Choosing the Best Shoes for Hiking in Europe

The travel shoes you choose for your first trip abroad are more important than you’d think. You may not realize it now, but having the right footwear can either make or break your backpacking experience.

Nobody wants to ruin their trip by getting massive blisters, which are gross, painful and can mean you have to miss out on awesome activities because your feet are killing you. Same as you don’t want to have the wrong shoes or shoes that are not appropriate for the destination you are traveling to.

Picking the correct travel shoes is one of the most important — and most difficult — parts of preparing for your travels to Europe. This guide will help you choose the perfect shoes for traveling.

While you may have your clothing and other miscellaneous items sorted, many people get stuck on one very important item: Shoes.Finding one pair of shoes that ticks all these boxes is tricky. If a shoe is super supportive, it tends to also be heavy and ugly. So what are the best shoes for backpacking Europe? Well, luckily for you, I’ve compiled a list of the best shoes for Europe to make your packing a breeze.

Walking Shoes vs Hiking Boots

At one end of the spectrum, you’ve got hiking boots and lightweight hikers that are awesome for serious trail hiking and strenuous walking. Hiking boots have what’s called a shank, a piece inside the sole for stability, and you want to look for a plastic (not metal) shank to keep them more lightweight. Lightweight hikers tend to be less heavy duty and may or may not have any shank for stability. Unless I’m spending most of my trip hiking the Alps, these wouldn’t be my top pick for a single pair to take.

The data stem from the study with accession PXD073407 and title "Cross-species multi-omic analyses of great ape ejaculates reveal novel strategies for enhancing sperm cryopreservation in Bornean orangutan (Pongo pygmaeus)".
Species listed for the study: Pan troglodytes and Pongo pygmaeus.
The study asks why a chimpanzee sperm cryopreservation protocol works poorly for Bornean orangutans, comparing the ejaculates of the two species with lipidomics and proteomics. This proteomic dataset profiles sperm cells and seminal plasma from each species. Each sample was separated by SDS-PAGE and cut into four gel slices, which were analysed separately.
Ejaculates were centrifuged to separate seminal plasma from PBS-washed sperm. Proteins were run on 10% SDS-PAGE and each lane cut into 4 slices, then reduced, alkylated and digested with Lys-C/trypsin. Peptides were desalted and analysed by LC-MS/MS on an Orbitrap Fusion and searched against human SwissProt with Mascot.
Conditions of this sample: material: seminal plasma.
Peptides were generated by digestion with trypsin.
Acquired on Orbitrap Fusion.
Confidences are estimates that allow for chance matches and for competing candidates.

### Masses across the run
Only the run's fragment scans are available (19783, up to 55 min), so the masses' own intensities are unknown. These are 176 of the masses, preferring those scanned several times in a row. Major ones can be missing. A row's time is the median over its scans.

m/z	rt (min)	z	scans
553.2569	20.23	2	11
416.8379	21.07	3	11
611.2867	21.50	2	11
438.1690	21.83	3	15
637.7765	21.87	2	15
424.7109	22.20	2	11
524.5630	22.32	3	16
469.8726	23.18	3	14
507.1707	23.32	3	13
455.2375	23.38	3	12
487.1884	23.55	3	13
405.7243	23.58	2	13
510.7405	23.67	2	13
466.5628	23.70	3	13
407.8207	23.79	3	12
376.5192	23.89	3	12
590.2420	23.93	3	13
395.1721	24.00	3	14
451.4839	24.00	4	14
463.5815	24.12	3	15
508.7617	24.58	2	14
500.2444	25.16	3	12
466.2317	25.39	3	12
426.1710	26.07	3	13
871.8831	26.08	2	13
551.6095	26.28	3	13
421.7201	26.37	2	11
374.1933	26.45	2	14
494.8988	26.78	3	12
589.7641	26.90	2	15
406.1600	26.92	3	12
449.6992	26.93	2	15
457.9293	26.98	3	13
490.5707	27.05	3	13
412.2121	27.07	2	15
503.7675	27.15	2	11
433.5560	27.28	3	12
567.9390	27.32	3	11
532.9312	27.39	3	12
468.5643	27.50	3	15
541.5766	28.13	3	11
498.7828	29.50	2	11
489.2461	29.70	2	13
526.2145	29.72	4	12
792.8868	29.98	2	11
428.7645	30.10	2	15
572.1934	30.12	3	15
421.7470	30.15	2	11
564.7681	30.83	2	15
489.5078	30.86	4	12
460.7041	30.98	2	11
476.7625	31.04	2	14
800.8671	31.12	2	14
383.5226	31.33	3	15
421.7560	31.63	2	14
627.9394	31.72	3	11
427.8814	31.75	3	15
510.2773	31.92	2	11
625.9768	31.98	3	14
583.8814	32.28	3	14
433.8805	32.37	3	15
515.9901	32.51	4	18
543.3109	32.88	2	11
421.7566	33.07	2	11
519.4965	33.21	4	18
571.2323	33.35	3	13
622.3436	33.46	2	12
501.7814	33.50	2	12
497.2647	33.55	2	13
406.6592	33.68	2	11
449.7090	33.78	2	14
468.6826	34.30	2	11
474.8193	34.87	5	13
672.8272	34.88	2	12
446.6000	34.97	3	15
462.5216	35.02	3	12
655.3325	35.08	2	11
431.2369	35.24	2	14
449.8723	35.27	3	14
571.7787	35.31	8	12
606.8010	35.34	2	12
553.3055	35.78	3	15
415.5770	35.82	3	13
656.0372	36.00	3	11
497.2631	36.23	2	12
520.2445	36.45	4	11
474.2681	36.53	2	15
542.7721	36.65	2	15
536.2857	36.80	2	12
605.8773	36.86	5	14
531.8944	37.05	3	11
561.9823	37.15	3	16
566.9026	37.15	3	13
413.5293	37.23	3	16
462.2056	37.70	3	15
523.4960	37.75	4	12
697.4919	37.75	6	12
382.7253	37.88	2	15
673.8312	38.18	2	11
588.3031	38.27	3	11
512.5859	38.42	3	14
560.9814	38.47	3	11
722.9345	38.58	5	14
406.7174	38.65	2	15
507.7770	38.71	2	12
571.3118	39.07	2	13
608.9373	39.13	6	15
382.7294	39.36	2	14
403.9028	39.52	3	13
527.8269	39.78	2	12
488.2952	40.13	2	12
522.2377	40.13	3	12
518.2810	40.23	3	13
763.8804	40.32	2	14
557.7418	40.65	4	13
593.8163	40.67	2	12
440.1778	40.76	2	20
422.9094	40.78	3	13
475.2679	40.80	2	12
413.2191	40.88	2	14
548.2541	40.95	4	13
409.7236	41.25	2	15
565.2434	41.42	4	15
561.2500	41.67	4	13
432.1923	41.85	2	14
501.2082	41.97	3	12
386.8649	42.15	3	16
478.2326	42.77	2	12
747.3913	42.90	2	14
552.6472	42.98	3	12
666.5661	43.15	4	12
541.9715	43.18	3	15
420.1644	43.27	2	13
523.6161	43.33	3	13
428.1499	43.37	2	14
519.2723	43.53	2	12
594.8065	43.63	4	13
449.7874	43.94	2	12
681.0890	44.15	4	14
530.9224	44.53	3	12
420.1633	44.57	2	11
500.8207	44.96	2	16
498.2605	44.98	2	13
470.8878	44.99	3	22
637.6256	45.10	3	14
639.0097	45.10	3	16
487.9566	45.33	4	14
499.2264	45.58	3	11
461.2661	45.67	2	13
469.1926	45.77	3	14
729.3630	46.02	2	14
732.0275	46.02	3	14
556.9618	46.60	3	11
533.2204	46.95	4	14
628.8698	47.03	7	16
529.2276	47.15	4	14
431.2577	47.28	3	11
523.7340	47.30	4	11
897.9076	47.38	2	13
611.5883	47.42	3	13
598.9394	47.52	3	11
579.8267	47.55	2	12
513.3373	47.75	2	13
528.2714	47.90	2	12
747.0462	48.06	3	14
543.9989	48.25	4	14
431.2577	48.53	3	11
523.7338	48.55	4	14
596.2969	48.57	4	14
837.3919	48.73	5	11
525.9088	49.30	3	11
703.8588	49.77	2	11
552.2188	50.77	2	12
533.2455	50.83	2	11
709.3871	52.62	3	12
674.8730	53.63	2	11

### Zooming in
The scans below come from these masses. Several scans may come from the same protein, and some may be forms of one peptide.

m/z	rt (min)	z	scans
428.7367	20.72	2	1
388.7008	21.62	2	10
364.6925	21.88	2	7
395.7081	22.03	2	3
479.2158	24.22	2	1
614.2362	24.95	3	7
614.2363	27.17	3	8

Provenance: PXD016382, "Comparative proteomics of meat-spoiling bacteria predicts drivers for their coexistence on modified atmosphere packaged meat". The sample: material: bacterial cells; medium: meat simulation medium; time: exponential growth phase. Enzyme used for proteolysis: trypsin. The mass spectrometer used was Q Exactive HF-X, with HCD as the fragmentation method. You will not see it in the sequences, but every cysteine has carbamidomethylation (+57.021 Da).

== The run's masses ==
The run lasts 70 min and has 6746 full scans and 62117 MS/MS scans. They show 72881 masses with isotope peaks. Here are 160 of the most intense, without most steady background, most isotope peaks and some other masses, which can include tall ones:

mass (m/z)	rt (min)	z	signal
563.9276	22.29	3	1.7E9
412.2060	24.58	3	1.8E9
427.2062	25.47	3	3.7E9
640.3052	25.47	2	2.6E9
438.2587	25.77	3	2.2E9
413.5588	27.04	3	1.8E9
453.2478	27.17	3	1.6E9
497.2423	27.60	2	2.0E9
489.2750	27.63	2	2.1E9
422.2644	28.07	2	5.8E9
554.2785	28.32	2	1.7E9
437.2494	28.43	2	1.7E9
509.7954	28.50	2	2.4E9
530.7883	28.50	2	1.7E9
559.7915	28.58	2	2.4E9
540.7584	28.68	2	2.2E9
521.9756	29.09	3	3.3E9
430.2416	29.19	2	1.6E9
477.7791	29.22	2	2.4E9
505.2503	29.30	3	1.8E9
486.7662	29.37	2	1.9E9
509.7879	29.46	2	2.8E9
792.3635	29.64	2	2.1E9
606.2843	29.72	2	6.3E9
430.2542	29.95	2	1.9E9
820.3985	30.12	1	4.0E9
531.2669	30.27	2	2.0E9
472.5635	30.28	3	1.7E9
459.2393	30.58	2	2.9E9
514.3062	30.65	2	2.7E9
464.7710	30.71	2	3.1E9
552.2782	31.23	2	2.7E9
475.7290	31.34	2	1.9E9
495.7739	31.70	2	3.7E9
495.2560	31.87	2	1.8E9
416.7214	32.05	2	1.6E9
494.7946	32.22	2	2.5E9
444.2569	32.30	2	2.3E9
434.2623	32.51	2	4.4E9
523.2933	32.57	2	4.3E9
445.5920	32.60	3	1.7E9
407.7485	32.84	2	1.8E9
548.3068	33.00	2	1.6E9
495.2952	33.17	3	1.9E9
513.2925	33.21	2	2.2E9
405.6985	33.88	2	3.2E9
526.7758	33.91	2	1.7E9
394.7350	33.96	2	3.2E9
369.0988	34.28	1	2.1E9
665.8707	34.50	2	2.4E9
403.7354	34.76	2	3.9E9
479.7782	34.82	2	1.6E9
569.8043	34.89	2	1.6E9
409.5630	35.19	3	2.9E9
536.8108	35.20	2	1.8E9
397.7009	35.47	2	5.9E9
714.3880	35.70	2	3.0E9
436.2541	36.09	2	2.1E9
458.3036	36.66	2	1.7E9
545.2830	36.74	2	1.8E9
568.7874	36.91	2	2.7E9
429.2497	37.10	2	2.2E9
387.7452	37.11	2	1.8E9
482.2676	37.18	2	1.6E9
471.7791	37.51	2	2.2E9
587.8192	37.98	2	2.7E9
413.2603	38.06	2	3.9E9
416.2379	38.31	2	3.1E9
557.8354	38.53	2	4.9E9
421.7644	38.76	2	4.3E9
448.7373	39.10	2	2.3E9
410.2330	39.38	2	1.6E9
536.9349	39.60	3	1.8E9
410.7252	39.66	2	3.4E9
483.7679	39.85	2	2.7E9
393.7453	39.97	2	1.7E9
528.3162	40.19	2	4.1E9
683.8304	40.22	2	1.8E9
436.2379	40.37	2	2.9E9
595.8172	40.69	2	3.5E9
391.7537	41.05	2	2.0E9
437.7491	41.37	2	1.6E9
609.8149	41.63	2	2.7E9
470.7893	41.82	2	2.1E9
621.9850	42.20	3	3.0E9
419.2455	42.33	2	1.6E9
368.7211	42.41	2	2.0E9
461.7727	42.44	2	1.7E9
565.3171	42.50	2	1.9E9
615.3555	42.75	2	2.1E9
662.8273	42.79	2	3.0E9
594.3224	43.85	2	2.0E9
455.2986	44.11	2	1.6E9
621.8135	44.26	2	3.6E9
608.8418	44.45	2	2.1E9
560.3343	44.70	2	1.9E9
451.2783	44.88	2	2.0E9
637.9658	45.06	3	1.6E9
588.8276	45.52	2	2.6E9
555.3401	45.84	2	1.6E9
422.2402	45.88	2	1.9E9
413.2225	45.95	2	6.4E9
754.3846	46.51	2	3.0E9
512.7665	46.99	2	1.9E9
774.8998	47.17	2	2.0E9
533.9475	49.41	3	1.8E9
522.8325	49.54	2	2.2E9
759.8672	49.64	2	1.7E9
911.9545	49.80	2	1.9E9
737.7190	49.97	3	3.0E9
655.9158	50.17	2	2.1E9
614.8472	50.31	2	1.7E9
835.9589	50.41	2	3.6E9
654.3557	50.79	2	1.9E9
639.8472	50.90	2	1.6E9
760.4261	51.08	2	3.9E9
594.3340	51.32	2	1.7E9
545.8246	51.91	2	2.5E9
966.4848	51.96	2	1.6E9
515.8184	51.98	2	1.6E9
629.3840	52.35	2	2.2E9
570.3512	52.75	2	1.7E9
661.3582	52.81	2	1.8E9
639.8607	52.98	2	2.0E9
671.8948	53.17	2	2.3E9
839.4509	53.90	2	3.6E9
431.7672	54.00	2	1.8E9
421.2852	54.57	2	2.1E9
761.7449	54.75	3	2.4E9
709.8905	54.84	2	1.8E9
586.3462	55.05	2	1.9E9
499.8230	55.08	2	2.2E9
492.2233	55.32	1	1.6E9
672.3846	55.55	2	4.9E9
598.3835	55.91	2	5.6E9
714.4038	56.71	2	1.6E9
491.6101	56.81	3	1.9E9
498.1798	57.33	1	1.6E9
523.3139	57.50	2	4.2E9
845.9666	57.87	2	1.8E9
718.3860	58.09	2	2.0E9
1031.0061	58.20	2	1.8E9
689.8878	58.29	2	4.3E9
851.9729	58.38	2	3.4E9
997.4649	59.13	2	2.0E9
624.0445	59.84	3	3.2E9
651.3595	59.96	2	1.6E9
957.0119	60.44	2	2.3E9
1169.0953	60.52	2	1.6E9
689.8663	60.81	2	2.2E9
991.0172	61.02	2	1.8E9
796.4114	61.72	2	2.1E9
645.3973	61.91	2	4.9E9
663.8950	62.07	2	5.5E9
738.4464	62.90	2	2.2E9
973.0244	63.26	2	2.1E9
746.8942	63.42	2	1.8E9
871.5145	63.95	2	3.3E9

The first pair of shoes you need to bring with you are a solid pair of walking shoes. If you’re wearing these shoes nearly every day for weeks on end, they’re bound to get a bit dirty so a darker pair of shoes is a great way to keep them looking good.

What you will see more and more of in Europe are fashion sneakers. A newer addition to this category are the sport city shoes that look like a classic dress shoe on top, with a rubber outsole borrowed from an athletic shoe on the bottom. If I were packing for a trip that would be exclusively city touring, I might consider a sport city shoe, but most of my trips include getting off the beaten (and paved) path, and these shoes don’t have enough support or comfort for that. Still, they might work as a second pair of shoes if your first pair was more like a light hiker or other boot.

Tips for Comfort

  • Quality Socks – A lot of people spend a lot of money on shoes then throw on a pair of cheap socks, but quality socks are just as important as the shoes.
  • Keep Your Destination In Mind – This seems like a no-brainer, but you need to match your shoes to when and where you’ll be traveling. A pair of flats isn’t appropriate for a tour through Iceland, and a pair of heavy-duty mountaineering boots probably is too heavy for walking the streets of Dublin.
  • Support! Support! Support! – You should always make sure your shoes have the proper support for your feet. A quality pair of insoles can make shoes or boots much more comfortable.
  • Break In Your Shoes – We can not stress this enough; BREAK IN YOUR SHOES! Be sure you purchase your shoes a month or two before your trip and make sure you wear take them out on a few practice hikes before your trip.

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